University of Texas graduate student Joe Hanson has shaped his lifestyle to accommodate the meager salary he earns as a genetic engineering biology researcher. He supplements his income with a job as a college teaching assistant. He and his wife don’t take vacations; they drive a 1999 Ford truck with manual windows. They have even postponed having children.
But federal budget cuts to college research dollars have Hanson, who makes $25,000 a year, rethinking his career choice. According to the American Association for the Advancement of Science, the government slashed an estimated $57.5 billion for research over the next four years under the across-the-board budget cuts known as sequestration, cuts that will hit many as the school year — and annual research contracts — comes to a close.
Federal research grants are used to pay the salaries of graduate students, whose labors are guided by university faculty. A reduction in funding likely means that many students will have their pay cut or possibly lose their jobs. Research projects could be discontinued if local or private dollars aren’t found to close the gap. Professors also are worried that the brightest graduate students and research professors will be lured overseas to countries where research is better funded.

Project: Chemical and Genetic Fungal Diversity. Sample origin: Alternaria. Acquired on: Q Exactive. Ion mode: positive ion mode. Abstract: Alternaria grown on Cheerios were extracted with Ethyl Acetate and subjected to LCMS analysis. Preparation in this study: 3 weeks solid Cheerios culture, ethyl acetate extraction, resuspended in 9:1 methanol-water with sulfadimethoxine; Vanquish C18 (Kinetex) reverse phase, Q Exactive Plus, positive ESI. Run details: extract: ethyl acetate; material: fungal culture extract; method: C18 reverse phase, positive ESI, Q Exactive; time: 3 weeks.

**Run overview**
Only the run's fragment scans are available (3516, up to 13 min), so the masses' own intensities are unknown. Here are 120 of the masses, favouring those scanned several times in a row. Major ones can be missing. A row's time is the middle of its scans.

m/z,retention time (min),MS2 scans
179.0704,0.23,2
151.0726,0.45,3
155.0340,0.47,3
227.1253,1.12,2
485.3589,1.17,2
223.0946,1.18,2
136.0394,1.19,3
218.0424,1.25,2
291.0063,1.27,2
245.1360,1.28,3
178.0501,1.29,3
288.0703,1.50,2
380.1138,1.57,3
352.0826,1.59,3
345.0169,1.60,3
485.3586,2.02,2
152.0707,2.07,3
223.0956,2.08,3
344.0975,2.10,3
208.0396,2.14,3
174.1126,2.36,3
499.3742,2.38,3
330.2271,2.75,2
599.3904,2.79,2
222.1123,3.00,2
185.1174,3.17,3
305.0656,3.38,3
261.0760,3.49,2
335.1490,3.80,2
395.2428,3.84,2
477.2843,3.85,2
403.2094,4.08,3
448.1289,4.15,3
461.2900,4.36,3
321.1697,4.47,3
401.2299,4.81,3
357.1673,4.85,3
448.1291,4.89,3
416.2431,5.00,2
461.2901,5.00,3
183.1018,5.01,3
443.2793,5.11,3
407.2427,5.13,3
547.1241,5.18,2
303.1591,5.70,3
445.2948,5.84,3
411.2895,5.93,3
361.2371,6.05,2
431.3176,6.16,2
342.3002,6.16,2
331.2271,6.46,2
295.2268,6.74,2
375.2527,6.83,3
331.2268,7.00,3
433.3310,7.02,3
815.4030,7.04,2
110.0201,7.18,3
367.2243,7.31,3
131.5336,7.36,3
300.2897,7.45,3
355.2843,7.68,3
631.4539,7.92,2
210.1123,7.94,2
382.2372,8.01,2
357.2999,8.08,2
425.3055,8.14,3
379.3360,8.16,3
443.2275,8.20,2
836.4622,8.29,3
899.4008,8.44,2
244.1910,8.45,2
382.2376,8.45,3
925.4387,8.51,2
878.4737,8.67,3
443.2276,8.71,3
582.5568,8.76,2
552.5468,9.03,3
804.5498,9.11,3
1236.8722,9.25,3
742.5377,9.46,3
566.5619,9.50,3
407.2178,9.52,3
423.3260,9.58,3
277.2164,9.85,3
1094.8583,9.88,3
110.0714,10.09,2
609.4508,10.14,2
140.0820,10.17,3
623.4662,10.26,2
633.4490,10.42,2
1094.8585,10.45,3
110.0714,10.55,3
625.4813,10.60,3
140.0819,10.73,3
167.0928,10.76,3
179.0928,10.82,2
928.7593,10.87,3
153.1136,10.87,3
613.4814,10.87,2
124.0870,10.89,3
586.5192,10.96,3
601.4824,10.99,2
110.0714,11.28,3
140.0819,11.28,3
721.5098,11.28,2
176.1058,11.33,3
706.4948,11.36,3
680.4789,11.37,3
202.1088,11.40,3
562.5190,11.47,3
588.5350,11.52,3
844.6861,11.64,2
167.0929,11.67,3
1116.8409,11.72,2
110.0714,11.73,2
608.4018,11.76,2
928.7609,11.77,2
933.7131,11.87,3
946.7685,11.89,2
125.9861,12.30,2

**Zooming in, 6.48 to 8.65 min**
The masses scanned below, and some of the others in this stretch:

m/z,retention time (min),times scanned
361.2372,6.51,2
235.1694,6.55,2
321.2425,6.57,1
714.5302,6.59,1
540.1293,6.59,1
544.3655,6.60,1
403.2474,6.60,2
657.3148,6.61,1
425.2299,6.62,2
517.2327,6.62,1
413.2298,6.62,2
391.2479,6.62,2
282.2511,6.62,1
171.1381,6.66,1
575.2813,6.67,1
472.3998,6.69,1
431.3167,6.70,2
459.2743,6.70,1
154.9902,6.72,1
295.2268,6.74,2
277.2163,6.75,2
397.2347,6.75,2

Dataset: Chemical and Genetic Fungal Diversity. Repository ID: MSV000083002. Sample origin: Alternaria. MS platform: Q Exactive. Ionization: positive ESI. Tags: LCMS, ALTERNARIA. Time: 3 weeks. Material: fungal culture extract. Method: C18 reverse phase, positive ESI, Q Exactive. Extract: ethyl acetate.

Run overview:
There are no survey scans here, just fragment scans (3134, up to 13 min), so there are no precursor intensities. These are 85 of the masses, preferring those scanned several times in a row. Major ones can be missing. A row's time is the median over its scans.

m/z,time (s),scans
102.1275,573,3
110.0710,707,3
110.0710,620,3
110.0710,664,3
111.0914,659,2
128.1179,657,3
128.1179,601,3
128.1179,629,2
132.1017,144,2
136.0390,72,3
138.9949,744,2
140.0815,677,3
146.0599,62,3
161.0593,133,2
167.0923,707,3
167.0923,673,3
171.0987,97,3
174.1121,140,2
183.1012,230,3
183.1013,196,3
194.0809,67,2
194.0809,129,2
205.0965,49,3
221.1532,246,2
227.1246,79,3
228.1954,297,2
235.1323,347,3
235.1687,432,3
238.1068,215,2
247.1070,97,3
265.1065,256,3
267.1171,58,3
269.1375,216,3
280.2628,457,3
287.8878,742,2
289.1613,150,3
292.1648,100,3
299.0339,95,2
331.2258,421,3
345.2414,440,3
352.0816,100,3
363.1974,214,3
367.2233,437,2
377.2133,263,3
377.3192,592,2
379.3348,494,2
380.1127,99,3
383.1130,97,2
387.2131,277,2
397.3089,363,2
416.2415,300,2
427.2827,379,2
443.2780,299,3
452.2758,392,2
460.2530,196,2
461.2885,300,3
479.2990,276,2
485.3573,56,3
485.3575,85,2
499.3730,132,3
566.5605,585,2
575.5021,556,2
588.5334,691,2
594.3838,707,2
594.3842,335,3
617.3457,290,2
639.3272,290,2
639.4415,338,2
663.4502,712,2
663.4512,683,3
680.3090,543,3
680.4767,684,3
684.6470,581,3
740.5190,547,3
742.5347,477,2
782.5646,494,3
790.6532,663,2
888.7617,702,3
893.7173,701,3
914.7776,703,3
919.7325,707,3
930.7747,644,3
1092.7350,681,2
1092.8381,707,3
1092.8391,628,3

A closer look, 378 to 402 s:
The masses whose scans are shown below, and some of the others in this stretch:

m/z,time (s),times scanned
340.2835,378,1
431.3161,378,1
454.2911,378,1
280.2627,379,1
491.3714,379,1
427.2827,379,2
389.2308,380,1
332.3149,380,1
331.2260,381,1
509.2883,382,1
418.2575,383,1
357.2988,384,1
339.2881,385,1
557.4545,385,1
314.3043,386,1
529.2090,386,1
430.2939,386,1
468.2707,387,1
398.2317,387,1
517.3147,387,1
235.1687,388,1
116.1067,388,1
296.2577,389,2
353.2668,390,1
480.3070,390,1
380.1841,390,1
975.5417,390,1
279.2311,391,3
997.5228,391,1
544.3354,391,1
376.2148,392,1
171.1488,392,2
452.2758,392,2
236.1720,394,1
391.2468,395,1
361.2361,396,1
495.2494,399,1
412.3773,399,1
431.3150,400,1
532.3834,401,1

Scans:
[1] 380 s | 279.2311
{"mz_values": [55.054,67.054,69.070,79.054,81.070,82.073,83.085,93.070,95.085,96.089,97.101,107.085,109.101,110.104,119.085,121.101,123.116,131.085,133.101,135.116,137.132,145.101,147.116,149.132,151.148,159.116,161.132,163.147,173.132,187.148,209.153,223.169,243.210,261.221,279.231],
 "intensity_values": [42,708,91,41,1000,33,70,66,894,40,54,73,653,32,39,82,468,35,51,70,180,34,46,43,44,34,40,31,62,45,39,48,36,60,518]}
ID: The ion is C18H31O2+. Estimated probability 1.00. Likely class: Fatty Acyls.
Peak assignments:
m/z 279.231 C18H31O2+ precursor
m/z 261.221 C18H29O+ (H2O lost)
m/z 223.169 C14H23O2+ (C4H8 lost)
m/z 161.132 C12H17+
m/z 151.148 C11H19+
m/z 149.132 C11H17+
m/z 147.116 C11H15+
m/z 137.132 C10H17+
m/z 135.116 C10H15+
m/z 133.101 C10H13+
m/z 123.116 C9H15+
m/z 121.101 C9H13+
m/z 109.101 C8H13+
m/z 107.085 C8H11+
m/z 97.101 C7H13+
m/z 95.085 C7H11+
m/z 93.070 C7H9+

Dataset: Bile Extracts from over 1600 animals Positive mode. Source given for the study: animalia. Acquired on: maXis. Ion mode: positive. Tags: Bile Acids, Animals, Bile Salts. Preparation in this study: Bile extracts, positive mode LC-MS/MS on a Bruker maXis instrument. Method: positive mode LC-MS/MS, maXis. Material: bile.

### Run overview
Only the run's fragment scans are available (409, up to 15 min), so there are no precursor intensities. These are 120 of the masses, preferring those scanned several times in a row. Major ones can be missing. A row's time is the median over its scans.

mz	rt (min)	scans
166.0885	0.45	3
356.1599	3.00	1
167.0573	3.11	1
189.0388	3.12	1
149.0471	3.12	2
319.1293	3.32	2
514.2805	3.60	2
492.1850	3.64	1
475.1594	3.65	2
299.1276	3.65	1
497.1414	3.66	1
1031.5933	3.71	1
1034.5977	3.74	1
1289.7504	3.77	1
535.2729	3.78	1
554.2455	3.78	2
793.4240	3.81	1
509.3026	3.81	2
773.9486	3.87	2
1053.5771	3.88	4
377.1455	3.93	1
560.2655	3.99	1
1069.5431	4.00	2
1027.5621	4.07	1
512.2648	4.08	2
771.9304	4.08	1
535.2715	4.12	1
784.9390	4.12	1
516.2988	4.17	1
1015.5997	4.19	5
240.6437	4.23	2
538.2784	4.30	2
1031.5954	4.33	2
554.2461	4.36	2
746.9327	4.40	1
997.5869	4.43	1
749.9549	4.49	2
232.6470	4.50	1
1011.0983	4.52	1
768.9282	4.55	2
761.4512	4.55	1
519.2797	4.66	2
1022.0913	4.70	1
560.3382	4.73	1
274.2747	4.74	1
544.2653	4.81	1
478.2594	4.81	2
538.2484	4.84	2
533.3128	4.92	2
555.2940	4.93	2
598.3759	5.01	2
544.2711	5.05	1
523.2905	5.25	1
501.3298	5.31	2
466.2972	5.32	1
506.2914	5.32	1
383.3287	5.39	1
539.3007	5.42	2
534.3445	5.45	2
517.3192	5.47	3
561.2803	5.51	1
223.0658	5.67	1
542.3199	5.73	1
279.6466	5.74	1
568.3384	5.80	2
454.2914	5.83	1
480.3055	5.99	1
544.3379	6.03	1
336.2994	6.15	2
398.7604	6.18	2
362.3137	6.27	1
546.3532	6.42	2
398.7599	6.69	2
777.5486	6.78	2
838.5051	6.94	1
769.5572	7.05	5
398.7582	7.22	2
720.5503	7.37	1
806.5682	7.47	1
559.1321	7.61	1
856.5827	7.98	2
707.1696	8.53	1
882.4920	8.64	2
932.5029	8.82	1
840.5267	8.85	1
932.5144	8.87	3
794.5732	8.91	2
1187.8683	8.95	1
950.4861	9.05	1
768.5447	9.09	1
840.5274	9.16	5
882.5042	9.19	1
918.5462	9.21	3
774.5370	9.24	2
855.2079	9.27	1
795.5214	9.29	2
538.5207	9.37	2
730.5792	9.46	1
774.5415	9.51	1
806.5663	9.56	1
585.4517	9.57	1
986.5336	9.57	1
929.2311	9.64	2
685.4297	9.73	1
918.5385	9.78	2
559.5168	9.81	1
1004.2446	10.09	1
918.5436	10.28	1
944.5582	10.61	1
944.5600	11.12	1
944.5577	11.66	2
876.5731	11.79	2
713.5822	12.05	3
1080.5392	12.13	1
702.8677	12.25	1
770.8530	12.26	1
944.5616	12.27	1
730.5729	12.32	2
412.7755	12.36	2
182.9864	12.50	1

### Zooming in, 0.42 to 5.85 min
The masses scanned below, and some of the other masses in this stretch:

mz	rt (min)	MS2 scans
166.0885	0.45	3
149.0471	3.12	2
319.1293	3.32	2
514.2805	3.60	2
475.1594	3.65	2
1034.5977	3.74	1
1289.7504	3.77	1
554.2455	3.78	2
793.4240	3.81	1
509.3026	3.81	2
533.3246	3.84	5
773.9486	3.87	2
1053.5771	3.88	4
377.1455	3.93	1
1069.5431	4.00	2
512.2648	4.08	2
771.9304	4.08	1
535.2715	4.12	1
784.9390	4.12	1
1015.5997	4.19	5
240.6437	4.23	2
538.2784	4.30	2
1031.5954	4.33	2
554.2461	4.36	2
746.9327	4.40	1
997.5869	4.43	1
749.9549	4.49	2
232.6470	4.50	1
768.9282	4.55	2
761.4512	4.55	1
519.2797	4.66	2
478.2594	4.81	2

“There are lot of people talking about whether they should stay in the field,” Hanson said. “Even the undergraduates are wondering if they should go into research, if there’s going to be jobs for them.”